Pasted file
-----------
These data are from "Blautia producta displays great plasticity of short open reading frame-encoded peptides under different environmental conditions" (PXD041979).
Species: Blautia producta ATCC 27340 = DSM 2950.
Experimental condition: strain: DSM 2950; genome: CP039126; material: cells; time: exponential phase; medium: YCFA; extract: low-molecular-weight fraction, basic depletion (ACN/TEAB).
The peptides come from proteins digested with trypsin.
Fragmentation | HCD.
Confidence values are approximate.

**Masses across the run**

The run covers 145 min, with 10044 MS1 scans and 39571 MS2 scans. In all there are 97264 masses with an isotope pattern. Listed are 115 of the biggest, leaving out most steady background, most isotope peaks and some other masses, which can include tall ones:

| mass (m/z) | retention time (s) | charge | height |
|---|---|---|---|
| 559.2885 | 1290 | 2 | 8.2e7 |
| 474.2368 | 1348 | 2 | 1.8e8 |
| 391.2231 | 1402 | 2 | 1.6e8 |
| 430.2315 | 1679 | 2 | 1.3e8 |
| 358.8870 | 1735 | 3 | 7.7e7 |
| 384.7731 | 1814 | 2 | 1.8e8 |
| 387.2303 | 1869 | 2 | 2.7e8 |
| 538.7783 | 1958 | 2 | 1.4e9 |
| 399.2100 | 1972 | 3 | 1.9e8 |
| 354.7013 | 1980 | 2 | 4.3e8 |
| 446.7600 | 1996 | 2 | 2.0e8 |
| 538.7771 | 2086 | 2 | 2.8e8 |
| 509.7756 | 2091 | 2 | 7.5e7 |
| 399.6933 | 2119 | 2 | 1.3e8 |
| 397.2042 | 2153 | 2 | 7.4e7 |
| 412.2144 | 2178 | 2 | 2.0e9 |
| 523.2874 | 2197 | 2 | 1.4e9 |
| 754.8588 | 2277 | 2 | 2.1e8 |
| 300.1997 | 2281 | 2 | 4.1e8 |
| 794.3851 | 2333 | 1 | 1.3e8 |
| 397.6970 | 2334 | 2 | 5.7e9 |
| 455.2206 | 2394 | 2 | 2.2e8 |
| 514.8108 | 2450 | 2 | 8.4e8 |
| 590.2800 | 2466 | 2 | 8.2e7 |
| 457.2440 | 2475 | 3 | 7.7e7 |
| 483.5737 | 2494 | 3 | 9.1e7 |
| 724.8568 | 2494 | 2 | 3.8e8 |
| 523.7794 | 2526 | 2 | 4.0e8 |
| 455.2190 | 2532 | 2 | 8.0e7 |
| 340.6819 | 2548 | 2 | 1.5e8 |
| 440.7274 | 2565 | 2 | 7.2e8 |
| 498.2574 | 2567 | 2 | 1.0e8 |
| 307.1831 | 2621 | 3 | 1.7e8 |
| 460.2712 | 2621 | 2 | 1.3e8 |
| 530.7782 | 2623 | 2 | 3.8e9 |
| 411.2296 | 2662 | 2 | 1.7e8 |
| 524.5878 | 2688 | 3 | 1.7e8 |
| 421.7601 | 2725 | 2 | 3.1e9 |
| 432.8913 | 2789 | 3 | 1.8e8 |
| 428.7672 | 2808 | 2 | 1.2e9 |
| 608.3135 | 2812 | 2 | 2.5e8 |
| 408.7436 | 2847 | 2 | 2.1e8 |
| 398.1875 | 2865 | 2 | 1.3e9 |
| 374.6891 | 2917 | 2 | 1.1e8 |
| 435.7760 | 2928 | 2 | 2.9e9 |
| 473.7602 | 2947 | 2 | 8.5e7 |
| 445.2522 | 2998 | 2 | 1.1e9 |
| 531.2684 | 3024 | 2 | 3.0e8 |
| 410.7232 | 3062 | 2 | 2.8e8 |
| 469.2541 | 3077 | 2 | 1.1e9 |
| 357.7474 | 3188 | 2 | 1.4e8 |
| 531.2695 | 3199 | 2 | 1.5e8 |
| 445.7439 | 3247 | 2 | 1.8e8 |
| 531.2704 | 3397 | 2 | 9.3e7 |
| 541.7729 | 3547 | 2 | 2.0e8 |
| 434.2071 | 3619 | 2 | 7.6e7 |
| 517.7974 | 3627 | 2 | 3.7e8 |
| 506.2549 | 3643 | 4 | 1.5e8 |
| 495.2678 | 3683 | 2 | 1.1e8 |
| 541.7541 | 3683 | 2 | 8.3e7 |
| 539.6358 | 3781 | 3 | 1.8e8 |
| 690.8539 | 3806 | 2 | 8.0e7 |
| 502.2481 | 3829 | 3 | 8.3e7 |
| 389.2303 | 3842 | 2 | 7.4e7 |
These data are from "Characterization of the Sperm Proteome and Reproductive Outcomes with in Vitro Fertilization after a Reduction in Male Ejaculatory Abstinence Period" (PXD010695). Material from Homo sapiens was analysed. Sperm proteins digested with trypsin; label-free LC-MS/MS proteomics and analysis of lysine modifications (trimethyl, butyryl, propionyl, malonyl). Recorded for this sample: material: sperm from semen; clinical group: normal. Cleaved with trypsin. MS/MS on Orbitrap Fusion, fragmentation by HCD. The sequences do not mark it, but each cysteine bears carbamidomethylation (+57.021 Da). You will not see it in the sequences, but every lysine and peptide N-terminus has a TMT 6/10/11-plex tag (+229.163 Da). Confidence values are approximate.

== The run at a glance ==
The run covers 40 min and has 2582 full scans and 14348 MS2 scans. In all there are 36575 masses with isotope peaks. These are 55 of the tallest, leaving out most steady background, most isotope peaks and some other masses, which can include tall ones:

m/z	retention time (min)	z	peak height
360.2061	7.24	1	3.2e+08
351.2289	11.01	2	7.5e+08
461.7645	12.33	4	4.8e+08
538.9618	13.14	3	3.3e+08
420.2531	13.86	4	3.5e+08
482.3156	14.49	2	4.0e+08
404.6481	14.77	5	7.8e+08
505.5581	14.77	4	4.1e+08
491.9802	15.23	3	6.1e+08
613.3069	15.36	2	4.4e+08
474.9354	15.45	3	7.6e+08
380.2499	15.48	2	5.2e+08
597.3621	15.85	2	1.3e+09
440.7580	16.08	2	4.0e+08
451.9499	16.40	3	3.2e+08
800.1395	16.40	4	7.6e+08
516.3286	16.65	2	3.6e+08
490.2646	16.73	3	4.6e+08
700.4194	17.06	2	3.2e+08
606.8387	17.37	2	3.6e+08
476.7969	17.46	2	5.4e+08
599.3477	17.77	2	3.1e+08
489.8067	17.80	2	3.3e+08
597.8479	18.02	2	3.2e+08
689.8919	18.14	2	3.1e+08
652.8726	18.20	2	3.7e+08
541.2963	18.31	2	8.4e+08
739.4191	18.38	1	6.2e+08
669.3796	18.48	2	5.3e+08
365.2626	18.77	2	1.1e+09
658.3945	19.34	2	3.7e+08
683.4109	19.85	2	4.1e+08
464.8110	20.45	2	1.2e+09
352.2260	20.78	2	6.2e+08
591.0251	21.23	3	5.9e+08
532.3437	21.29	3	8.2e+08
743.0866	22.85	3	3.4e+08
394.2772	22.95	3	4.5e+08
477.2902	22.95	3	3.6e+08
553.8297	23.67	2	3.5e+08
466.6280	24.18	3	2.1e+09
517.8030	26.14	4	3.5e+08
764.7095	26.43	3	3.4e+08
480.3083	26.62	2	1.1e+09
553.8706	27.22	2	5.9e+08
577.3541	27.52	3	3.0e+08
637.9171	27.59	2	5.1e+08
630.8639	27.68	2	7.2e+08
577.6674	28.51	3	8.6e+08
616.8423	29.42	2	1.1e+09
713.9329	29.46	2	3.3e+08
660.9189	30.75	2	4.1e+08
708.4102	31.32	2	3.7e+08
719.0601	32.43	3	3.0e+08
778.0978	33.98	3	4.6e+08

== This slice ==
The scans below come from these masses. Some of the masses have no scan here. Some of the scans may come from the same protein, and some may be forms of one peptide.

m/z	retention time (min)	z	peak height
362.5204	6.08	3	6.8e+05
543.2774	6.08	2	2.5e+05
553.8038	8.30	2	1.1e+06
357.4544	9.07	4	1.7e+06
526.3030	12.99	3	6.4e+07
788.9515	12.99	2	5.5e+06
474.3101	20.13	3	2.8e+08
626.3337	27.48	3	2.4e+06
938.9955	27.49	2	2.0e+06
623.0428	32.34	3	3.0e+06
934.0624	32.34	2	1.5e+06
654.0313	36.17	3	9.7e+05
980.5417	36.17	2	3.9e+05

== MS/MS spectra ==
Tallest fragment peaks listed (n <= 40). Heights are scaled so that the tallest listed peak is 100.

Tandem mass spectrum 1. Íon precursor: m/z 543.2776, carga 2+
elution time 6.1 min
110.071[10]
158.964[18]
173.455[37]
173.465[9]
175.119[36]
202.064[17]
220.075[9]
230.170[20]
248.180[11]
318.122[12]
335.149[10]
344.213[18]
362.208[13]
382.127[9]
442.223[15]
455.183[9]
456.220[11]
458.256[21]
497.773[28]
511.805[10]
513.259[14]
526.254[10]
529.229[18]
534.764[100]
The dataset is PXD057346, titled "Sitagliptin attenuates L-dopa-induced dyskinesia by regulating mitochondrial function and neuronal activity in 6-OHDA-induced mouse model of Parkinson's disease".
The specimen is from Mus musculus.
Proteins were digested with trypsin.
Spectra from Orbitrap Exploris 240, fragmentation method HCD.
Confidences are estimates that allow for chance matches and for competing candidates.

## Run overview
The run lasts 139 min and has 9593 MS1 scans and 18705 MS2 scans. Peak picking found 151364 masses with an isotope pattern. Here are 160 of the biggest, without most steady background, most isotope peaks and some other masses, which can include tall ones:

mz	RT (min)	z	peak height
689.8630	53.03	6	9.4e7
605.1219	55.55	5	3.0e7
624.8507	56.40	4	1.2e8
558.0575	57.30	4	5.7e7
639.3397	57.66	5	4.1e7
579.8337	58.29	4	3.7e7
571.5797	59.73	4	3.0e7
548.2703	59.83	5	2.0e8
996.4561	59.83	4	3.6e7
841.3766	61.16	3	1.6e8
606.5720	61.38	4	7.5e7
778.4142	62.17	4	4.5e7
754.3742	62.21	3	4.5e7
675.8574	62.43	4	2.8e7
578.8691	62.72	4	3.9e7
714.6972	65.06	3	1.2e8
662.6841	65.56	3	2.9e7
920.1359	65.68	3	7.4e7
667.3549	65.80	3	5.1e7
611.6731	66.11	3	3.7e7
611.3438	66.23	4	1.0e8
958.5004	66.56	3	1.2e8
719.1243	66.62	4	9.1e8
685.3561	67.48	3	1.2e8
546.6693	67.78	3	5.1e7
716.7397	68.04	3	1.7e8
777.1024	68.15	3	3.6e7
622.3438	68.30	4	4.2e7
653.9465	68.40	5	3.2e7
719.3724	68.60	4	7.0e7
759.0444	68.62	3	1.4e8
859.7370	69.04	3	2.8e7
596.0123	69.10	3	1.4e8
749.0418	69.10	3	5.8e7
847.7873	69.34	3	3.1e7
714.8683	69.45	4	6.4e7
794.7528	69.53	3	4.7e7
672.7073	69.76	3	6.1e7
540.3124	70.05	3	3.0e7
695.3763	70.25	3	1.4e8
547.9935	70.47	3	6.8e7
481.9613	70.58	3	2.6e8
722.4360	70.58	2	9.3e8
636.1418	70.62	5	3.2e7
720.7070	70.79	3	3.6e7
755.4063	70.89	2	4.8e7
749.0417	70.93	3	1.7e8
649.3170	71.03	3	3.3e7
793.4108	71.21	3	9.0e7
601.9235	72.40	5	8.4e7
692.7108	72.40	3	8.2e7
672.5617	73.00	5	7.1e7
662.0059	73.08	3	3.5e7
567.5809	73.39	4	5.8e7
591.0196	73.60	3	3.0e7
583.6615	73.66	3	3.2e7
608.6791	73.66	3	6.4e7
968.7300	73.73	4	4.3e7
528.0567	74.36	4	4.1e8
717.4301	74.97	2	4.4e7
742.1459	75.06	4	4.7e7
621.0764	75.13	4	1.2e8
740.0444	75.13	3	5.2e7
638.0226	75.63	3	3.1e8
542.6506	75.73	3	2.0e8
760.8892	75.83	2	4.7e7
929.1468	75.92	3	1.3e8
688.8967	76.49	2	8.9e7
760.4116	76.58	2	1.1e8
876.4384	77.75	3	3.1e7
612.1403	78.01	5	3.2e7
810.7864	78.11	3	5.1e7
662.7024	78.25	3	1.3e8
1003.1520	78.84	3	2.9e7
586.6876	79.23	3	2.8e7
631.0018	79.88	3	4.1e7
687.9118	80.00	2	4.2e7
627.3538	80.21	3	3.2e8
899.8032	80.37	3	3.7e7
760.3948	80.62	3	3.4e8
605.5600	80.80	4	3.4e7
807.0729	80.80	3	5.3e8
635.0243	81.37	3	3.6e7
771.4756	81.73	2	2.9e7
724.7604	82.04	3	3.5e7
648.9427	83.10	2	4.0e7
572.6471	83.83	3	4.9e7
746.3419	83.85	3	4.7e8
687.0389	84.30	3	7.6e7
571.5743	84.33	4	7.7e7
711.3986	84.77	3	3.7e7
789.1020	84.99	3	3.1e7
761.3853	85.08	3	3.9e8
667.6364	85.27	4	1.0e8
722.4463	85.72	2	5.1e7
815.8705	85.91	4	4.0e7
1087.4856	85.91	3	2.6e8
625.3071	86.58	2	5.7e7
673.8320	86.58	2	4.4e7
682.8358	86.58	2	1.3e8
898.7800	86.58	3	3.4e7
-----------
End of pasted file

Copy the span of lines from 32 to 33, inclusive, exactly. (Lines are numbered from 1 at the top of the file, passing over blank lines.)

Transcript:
| 455.2206 | 2394 | 2 | 2.2e8 |
| 514.8108 | 2450 | 2 | 8.4e8 |